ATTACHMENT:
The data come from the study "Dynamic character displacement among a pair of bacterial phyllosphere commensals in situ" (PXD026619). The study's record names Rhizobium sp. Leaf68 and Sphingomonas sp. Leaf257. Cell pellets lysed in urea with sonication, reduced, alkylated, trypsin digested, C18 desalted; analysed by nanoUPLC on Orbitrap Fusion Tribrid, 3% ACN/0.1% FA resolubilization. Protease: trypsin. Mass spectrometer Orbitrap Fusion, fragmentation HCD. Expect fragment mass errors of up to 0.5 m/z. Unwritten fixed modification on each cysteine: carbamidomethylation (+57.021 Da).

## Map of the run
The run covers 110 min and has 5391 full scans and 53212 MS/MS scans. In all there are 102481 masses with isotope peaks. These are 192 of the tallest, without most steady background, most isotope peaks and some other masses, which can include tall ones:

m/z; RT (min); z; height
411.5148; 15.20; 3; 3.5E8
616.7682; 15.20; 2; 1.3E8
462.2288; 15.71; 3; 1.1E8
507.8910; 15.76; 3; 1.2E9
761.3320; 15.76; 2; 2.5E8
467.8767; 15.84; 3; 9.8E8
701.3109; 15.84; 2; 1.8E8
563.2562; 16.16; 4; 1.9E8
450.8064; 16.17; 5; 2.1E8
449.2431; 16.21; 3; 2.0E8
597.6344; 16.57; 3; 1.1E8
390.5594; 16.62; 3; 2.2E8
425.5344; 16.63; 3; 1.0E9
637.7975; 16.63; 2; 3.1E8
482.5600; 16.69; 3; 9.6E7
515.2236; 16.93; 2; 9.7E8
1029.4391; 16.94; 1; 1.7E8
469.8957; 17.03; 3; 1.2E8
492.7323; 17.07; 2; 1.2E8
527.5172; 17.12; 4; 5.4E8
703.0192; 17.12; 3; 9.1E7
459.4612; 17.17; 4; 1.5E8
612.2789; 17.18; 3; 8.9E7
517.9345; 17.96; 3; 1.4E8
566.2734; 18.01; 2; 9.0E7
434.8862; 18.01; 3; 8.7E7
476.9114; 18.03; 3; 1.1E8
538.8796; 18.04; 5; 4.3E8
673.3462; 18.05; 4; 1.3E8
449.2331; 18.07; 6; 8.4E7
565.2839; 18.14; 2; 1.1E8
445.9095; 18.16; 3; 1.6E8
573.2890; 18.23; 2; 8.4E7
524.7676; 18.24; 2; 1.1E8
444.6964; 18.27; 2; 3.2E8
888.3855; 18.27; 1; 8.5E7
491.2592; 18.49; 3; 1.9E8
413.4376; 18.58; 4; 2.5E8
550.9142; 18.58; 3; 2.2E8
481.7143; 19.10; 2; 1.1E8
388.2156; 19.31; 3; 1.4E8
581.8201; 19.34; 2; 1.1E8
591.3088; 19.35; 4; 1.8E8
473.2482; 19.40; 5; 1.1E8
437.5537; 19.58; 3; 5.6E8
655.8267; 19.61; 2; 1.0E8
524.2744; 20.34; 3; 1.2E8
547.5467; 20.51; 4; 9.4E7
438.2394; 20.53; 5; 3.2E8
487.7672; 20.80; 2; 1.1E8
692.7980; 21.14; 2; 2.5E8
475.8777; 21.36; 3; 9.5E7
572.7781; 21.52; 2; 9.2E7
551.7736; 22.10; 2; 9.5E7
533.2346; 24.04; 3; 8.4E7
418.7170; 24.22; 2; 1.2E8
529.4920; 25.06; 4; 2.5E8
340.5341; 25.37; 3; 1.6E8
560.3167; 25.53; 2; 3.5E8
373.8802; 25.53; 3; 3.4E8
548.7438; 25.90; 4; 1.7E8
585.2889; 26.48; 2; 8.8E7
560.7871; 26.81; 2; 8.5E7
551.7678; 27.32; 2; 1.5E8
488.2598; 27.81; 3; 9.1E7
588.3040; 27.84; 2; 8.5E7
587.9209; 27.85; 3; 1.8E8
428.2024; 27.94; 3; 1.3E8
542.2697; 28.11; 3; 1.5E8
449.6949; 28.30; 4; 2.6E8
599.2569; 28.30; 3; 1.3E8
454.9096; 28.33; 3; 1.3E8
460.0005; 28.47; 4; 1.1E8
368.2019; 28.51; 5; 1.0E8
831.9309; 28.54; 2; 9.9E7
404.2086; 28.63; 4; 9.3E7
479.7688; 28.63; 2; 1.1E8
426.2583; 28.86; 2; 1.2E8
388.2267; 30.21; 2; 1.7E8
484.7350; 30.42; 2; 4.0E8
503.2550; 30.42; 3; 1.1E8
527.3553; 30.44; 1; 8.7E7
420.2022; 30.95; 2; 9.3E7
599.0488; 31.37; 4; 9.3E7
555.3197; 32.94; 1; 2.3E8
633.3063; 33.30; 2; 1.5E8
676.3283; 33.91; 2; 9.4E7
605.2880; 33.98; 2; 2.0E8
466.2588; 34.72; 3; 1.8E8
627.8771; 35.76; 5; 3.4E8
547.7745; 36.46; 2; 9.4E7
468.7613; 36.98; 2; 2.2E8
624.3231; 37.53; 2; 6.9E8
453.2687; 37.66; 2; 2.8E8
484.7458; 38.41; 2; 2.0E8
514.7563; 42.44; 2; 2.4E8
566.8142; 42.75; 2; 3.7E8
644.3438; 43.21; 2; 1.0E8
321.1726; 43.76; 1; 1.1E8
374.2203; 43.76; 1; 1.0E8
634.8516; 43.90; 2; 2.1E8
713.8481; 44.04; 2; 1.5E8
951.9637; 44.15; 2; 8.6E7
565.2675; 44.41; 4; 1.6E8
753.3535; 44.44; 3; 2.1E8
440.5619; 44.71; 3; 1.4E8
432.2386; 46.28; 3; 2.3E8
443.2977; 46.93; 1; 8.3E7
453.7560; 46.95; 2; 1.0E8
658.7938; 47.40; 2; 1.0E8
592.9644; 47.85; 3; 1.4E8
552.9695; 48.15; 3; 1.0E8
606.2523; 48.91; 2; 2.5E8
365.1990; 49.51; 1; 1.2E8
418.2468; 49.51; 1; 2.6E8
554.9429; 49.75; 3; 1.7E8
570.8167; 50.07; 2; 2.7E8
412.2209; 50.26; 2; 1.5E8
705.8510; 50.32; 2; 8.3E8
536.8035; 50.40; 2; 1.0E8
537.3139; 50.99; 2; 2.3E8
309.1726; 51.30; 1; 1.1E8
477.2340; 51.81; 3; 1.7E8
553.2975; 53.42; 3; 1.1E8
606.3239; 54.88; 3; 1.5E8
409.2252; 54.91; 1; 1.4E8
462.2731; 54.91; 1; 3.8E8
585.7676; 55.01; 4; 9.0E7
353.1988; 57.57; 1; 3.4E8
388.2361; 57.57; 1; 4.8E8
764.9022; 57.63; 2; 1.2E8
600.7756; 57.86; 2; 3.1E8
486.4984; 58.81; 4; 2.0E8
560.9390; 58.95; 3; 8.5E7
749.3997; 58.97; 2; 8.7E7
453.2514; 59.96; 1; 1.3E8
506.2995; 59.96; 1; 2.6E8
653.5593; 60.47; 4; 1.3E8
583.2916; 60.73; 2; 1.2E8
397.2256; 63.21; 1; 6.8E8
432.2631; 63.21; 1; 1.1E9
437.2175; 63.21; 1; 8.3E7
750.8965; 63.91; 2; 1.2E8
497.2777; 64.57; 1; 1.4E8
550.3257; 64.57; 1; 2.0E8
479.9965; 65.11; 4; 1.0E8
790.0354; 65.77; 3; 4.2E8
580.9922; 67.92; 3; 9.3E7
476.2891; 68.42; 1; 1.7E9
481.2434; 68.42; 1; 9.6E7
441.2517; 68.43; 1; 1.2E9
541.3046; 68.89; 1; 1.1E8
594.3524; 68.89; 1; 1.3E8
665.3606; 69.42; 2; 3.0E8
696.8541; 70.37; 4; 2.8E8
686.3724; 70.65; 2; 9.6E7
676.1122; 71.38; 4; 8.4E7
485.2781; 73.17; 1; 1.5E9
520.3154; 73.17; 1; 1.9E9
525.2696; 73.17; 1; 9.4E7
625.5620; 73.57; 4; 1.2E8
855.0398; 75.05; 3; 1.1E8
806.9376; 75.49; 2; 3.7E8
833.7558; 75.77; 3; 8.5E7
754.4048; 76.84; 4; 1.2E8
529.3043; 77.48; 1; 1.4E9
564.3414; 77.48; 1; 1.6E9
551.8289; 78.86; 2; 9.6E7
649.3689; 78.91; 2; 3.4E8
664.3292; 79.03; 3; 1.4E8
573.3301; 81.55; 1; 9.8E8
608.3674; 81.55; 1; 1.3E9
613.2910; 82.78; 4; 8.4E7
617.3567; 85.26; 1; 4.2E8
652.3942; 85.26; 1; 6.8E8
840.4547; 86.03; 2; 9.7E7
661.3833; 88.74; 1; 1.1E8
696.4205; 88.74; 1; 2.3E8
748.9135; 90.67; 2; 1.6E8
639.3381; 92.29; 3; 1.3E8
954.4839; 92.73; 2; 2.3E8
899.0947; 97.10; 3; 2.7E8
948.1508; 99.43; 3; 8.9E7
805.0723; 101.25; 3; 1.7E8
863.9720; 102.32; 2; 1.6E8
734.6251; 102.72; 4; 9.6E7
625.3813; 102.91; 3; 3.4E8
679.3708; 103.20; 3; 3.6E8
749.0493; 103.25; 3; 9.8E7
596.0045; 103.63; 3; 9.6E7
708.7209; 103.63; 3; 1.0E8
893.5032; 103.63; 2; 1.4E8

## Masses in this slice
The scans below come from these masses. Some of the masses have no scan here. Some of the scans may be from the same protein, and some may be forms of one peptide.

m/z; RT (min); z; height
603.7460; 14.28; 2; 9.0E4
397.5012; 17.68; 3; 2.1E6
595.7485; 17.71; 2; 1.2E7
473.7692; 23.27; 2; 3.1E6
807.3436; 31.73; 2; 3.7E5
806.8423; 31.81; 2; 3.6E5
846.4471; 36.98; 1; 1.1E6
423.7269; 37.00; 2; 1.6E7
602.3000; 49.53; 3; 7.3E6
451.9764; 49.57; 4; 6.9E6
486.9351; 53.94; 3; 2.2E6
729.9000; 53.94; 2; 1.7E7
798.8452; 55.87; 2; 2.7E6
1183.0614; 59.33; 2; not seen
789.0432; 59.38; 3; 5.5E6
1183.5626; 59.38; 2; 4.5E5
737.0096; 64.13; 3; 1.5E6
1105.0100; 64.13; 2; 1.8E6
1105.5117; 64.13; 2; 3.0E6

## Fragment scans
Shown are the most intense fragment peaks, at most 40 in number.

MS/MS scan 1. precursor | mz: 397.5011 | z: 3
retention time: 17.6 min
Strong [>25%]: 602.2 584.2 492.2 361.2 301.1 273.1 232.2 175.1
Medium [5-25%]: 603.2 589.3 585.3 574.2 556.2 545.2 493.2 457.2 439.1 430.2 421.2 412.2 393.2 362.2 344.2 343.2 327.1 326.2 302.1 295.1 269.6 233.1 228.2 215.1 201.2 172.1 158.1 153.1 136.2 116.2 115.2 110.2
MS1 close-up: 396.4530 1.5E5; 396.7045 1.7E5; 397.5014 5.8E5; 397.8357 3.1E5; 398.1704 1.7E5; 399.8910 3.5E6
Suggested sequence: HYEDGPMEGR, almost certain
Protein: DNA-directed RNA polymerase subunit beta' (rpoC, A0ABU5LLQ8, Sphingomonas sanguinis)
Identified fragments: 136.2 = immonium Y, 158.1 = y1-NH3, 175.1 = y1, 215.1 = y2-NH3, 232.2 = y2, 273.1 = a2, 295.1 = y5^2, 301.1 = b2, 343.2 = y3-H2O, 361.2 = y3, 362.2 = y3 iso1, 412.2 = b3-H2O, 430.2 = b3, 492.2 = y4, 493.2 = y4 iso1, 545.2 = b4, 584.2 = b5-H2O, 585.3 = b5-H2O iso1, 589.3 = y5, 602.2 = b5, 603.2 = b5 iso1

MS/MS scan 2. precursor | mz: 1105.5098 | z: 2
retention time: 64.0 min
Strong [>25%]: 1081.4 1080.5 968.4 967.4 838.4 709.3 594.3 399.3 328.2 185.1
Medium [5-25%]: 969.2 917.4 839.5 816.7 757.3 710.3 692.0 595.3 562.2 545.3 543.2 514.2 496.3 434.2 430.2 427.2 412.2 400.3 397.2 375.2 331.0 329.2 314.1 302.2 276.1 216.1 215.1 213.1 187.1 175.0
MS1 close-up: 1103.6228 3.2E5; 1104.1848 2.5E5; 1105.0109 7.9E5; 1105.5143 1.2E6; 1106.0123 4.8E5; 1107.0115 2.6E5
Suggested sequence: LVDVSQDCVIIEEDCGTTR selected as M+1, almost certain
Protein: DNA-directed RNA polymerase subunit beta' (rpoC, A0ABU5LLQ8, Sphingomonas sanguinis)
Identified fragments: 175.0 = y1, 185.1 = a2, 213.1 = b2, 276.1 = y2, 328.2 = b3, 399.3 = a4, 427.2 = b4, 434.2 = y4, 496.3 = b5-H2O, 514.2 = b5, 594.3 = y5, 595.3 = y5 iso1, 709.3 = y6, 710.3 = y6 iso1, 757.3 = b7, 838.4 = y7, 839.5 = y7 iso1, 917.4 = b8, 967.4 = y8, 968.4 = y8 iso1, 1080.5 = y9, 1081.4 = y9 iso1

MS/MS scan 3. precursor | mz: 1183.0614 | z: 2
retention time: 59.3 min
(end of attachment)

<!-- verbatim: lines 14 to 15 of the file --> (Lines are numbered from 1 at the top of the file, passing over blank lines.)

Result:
449.2431; 16.21; 3; 2.0E8
597.6344; 16.57; 3; 1.1E8